At the final pretrial hearing before Andrea Sneiderman’s murder trial was to begin, DA Mr. Robert James says that in the interest of justice, since he is “not sure” if Andrea is guilty, he moved to drop the three most serious charges including malice murder, felony murder and aggravated assault.
Mr. Robert James told the court, “my ethical obligation is not to seek conviction but to seek justice. It would be unjust and unethical to go forward on a charge I’m not 100 percent sure of.”
Andrea’s defense counsel was elated to have the charges dropped. The judge did not immediately grant the motion for dismissal.
“I believe they’ve known all along they didn’t have a murder case,” Ms. Sneiderman’s lawyer said.
Mr. James called that a “cheap shot.”
After a brief recess, the prosecutor stood before the court and responded to the notion, alleged by the defense, that he had behaved in an unethical manner by indicting Ms. Sneiderman. “I have never indicted a case…in which the individual I was indicting was not guilty of [what I believed they were guilty of]… I’ve never tried a case in which I had doubt about a person’s guilt… it seems absurd that there was an implication of being unethical…I am doing what I think is right…”
Ms. Sneiderman is still facing four counts of perjury, seven counts of making false statements and one count of hindering the apprehension of a criminal.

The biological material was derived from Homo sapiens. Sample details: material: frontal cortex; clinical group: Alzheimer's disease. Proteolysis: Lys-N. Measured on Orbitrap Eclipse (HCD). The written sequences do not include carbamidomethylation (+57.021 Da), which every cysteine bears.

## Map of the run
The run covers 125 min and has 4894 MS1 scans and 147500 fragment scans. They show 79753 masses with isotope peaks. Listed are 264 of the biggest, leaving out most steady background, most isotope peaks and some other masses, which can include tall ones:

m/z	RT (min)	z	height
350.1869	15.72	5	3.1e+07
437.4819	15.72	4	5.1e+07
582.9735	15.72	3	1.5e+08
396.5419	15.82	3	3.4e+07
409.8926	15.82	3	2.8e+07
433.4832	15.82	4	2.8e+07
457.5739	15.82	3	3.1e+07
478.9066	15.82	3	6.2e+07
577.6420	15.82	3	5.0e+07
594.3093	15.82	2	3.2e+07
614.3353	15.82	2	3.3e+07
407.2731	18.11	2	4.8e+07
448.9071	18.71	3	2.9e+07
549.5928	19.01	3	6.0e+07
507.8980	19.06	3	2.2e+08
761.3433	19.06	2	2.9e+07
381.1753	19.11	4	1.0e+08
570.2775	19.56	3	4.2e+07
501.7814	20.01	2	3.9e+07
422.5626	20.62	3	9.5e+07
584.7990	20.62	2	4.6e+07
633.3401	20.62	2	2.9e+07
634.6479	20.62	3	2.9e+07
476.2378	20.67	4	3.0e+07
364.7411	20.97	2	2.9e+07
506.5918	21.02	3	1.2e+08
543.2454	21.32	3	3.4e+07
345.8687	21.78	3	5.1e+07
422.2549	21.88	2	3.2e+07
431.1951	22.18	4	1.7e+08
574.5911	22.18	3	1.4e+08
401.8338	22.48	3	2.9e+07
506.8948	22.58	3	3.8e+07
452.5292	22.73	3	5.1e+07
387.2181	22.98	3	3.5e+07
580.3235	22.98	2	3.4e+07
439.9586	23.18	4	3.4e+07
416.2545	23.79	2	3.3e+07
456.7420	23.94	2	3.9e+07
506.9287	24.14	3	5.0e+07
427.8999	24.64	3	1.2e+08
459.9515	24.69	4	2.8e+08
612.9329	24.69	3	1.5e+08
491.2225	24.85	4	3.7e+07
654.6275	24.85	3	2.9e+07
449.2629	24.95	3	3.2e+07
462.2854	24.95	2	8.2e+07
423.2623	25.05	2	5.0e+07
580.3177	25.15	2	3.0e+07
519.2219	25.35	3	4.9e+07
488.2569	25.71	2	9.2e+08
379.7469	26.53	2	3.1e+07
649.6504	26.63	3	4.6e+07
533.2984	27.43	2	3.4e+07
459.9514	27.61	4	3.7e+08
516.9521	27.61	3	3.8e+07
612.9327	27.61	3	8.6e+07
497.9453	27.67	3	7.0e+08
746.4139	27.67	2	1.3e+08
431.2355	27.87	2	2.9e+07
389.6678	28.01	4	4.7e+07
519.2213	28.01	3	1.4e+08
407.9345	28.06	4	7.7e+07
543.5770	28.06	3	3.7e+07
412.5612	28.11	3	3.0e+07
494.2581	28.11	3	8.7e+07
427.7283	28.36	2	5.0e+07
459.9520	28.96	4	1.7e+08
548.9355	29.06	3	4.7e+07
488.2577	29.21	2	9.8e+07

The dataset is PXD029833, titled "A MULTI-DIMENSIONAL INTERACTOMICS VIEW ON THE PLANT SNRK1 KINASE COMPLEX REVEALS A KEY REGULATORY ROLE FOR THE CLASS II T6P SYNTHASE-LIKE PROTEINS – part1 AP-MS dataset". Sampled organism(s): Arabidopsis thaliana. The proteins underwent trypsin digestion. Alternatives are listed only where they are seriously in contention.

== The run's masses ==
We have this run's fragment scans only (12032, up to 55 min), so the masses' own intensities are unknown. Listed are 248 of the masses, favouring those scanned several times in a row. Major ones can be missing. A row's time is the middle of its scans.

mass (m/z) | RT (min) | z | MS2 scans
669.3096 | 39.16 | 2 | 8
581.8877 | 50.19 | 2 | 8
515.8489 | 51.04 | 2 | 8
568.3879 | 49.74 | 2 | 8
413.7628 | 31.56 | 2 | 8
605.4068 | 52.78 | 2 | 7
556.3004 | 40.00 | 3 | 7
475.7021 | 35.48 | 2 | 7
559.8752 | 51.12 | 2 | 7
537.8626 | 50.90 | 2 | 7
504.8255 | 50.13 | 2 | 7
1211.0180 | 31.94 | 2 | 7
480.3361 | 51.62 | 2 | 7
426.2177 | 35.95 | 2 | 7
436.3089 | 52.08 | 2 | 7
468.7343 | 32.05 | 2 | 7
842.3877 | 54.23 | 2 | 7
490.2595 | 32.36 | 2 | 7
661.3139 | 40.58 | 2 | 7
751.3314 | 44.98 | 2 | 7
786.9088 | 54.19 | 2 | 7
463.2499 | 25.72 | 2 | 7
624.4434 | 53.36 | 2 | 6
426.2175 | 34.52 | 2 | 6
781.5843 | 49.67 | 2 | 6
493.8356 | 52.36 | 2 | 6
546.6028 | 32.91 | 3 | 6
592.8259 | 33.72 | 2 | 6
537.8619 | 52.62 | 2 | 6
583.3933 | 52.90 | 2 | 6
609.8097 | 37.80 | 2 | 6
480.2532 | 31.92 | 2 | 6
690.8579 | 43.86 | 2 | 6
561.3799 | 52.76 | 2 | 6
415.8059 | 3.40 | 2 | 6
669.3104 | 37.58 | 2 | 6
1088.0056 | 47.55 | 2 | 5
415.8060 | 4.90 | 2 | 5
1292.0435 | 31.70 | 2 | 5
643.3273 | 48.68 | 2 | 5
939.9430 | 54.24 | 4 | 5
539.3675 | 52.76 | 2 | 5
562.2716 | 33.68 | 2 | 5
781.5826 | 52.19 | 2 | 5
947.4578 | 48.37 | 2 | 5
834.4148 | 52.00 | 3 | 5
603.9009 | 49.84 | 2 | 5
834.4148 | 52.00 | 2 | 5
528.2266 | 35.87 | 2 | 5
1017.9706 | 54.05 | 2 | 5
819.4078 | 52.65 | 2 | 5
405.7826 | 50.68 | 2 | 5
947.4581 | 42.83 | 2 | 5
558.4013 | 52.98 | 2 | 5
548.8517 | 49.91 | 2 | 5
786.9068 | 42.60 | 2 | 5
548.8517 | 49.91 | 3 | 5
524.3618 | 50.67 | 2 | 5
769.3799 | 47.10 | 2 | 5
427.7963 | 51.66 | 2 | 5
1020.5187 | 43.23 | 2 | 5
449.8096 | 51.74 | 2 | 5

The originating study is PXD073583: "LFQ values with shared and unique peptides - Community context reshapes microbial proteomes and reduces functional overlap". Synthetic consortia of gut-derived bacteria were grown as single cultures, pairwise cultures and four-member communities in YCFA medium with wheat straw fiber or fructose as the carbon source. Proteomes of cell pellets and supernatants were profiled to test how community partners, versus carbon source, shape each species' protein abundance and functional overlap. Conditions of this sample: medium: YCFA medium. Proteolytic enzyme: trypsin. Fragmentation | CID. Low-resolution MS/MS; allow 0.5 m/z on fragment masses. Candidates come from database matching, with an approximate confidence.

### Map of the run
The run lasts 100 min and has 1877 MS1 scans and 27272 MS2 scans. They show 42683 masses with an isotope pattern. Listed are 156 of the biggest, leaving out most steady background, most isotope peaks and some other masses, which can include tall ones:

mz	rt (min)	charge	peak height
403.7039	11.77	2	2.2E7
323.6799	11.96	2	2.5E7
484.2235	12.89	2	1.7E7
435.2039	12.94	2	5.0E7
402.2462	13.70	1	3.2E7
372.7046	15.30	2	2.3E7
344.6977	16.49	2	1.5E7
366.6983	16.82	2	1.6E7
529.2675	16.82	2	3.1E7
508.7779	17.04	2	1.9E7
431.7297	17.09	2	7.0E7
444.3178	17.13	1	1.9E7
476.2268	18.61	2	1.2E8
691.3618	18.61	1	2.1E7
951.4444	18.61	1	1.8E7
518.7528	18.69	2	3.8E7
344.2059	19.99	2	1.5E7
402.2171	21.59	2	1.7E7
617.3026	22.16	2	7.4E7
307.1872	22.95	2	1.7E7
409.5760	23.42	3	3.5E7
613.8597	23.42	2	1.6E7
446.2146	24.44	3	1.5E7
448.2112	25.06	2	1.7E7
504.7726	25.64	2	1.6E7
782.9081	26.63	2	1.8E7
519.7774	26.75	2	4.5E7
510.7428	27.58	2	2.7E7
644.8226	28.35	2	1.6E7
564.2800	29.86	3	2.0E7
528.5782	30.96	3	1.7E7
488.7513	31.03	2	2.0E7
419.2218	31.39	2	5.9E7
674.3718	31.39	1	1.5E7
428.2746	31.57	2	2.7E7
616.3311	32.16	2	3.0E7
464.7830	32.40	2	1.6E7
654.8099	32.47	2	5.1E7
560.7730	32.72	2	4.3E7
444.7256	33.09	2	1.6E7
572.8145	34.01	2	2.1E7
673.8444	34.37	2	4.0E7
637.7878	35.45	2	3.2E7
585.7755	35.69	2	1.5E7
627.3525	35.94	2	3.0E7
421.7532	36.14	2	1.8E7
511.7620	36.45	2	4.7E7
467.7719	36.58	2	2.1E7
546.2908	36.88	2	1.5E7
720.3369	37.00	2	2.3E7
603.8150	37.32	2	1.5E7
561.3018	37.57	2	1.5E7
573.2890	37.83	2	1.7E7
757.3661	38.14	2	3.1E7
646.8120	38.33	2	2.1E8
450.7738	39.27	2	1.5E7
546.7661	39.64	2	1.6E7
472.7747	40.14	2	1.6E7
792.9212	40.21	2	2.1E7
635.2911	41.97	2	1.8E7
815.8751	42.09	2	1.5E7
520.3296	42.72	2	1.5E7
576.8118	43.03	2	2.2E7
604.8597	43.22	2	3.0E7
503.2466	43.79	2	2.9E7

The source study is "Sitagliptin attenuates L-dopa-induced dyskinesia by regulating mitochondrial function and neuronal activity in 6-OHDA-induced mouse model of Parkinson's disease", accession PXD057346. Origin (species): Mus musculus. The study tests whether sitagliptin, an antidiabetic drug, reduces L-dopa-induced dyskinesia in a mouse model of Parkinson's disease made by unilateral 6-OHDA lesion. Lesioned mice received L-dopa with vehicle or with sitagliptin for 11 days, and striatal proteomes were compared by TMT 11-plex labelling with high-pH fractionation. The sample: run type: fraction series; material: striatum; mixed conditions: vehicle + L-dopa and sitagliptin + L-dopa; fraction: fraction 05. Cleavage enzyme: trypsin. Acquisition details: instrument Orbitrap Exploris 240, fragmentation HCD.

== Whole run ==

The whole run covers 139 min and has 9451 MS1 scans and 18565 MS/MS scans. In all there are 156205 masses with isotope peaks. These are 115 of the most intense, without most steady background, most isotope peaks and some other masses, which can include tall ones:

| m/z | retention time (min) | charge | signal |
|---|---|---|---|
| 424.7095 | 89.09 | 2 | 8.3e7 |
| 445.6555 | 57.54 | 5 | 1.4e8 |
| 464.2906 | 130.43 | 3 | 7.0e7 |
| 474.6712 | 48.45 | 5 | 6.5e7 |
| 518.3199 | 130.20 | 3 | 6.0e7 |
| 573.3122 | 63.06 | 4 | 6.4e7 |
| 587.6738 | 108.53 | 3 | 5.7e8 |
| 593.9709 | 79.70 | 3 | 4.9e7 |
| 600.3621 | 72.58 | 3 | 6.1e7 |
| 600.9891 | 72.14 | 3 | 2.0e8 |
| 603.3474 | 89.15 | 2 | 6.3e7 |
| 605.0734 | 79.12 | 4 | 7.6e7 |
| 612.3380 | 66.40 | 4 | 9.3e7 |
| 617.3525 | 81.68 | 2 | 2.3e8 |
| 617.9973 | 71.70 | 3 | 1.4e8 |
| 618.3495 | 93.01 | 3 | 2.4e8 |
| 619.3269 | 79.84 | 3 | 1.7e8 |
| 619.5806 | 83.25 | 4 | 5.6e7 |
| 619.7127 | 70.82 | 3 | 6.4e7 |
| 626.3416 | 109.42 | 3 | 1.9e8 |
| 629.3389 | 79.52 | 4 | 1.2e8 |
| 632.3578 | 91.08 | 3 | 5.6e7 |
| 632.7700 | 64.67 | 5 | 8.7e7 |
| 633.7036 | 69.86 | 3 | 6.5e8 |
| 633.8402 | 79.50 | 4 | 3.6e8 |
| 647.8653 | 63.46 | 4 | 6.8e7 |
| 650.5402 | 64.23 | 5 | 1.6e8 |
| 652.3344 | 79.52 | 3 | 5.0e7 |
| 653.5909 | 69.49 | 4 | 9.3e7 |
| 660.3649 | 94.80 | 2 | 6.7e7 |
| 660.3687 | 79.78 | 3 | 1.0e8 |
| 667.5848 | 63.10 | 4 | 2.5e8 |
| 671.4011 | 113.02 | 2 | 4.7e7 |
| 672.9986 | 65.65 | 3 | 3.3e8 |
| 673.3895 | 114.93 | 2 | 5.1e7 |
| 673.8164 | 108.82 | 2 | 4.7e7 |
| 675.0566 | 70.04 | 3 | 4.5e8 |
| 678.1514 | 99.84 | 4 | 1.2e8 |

According to The Atlanta Journal-Constitution, each charge carries maximum sentences that range from five to ten years in prison.
Ms. Sneiderman’s attorney wondered if she could receive a fair trial, given all of the media attention. He does not see “how on earth [it’s possible given] the atmosphere that we all find ourselves in.”
Headline News (HLN) was mentioned directly. He is “dumbstruck” by the media attention.
He asked the judge for a motion to continue the case, given the “media uproar” and suggested she go to trial in six months to a year. He has “never” had to make such a request in his career.
The judge understood Mr. Clegg’s concerns but denied the motion. He might re-consider the motion if they cannot find a fair and impartial jury.
Defense attorney Mr. Clegg then asked the judge to modify the conditions of Ms. Sneiderman’s bond including removing her ankle monitor, allowing her to have contact with potential witnesses, refund $250,000, and sign a $10,000 signature bond.
The state consents to all of the stipulations except Ms. Sneiderman being allowed to have contact with potential witnesses.
The judge eventually allowed the dismissal of the murder charges but will continue to “think about” the matters relating to her bond.